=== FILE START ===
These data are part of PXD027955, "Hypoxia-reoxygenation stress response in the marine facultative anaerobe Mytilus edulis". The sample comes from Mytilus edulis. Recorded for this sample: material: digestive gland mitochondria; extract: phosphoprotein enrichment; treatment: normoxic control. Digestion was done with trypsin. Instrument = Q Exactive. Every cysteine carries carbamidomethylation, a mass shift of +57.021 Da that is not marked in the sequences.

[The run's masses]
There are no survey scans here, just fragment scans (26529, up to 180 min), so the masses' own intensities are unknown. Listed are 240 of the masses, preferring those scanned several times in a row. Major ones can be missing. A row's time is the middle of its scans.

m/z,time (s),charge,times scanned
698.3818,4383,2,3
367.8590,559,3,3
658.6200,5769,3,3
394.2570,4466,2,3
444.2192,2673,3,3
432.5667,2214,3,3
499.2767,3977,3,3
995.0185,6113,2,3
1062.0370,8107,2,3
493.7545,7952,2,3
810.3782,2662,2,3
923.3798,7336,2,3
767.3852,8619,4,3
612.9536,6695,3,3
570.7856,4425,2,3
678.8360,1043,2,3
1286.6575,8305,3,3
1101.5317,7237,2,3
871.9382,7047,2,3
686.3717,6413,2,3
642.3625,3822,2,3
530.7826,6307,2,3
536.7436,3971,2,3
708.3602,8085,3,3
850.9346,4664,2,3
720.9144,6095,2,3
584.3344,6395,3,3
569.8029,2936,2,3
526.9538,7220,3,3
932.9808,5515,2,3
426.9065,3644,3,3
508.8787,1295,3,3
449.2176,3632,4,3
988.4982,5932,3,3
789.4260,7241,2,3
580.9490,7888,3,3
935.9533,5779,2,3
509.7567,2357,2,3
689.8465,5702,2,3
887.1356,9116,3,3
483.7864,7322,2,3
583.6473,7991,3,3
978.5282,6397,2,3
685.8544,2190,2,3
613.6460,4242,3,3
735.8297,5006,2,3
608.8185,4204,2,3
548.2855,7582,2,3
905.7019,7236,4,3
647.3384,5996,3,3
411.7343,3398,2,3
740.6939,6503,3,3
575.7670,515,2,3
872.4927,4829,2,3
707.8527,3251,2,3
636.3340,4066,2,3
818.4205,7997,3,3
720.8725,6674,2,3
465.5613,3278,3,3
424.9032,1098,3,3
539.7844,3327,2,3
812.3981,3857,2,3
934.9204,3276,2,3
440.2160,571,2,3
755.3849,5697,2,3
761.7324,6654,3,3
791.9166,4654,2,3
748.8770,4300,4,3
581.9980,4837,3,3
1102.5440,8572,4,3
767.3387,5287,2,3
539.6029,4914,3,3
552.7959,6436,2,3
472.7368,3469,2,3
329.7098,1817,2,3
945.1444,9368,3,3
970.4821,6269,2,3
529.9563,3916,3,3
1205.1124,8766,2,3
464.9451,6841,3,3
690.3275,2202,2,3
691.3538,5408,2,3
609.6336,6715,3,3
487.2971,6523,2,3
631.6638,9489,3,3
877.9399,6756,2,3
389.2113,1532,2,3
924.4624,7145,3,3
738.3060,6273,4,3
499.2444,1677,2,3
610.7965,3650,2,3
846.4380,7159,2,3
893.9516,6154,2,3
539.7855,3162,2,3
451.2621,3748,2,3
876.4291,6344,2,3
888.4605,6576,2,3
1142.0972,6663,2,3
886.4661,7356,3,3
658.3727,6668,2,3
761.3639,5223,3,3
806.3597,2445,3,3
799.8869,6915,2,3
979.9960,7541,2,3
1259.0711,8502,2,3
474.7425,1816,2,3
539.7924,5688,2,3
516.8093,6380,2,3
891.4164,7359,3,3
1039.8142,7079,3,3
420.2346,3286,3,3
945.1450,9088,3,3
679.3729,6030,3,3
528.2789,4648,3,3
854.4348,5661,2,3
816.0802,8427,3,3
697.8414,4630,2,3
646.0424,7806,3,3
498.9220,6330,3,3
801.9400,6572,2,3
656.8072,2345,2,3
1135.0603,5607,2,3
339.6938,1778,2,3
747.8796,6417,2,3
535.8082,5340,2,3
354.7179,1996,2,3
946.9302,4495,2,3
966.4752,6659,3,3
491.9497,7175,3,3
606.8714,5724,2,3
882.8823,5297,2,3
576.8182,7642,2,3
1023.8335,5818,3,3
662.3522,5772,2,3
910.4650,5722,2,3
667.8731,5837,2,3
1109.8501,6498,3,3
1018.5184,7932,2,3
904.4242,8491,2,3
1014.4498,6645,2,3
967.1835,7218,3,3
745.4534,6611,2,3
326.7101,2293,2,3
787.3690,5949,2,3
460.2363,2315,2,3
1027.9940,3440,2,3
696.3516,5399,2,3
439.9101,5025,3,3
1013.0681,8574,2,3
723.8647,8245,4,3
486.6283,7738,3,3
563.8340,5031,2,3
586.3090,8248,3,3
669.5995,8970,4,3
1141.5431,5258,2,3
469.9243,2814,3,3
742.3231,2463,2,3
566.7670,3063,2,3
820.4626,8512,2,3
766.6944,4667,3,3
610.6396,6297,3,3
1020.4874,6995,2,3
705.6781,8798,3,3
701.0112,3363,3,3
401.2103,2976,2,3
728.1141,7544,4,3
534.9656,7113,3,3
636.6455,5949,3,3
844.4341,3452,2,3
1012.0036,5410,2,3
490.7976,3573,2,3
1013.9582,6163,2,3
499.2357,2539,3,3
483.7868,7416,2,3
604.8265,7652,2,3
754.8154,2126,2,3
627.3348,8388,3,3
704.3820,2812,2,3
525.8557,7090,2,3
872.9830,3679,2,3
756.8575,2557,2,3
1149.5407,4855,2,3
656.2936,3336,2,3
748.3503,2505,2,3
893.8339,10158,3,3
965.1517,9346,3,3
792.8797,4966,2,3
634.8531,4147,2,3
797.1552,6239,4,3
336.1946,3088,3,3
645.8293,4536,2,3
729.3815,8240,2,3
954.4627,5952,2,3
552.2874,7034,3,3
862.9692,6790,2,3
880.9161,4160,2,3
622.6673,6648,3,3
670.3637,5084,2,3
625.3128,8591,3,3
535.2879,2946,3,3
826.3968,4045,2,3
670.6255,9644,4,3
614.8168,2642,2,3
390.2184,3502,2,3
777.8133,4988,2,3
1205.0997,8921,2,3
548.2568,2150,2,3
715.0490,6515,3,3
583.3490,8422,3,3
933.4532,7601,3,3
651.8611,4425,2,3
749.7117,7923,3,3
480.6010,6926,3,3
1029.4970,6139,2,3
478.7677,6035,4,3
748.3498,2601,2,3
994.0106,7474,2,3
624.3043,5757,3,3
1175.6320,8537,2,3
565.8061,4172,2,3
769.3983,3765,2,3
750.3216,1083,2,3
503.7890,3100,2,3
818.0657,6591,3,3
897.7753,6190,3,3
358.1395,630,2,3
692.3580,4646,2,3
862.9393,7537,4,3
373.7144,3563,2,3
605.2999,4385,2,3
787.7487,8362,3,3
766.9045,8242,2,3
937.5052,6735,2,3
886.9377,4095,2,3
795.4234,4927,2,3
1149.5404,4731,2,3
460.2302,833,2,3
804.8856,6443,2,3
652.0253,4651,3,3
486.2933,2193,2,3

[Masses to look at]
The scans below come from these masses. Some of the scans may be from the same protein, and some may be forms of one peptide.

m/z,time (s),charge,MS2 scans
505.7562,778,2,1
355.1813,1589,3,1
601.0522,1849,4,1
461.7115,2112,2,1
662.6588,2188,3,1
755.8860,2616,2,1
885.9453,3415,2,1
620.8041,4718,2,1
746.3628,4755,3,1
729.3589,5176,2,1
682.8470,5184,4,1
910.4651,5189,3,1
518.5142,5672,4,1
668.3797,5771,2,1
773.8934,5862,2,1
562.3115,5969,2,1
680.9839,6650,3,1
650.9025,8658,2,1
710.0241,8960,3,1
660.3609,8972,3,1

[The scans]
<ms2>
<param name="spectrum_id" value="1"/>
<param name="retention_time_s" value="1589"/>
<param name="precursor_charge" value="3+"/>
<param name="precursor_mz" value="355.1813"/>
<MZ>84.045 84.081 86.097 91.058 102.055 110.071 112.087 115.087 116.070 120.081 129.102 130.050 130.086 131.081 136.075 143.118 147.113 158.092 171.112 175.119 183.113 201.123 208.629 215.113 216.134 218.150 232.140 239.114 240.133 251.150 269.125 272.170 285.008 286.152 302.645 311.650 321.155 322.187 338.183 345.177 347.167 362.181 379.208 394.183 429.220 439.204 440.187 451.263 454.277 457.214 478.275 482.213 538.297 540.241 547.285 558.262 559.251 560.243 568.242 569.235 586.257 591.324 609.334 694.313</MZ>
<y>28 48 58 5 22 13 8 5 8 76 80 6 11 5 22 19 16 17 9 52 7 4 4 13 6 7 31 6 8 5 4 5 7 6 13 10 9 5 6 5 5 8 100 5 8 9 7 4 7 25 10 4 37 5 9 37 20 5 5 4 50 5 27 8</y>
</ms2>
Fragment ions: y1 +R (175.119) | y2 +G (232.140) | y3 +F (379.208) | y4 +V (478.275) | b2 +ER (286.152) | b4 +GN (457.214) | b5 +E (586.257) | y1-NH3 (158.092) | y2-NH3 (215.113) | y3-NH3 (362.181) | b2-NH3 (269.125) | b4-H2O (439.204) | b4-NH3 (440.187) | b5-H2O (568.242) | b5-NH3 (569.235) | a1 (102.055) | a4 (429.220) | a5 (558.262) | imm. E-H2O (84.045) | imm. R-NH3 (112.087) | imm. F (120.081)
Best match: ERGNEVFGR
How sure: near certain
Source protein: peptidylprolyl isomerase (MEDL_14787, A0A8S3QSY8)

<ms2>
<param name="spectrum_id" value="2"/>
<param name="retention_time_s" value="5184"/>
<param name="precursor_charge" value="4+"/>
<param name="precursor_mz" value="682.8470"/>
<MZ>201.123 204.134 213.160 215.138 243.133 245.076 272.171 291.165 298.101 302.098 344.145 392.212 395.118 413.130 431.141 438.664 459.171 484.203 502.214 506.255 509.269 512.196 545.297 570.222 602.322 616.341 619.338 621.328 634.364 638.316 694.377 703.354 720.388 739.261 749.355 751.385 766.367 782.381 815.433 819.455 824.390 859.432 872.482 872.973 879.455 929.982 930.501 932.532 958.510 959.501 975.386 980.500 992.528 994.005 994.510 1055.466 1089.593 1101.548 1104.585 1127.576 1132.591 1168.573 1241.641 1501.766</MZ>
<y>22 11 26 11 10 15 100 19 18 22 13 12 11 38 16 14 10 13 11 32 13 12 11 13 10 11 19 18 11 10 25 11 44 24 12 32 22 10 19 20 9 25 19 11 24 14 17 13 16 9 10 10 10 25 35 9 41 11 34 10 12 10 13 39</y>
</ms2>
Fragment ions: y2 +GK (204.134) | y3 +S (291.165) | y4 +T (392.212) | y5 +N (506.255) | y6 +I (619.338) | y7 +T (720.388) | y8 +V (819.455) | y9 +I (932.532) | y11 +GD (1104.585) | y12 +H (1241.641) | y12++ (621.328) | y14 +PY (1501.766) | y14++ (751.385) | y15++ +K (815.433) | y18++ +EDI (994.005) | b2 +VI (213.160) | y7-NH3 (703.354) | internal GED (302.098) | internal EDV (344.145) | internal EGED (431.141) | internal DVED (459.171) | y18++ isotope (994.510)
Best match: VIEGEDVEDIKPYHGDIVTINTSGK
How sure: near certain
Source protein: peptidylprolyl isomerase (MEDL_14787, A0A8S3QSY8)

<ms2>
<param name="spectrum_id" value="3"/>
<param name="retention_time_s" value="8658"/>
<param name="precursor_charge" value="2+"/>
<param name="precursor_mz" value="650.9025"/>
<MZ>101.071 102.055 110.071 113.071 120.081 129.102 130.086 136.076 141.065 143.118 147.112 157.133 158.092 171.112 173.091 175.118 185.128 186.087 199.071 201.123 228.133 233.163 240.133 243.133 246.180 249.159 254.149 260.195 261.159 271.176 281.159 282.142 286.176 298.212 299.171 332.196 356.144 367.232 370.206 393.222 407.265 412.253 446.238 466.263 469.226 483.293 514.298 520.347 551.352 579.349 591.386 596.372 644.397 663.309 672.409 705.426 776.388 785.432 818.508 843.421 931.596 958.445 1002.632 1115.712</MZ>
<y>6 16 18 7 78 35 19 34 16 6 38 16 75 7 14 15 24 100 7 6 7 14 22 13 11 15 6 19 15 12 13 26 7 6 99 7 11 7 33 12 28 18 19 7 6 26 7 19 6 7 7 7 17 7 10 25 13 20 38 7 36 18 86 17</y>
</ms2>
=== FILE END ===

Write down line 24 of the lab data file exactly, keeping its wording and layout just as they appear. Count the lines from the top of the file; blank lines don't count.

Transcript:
686.3717,6413,2,3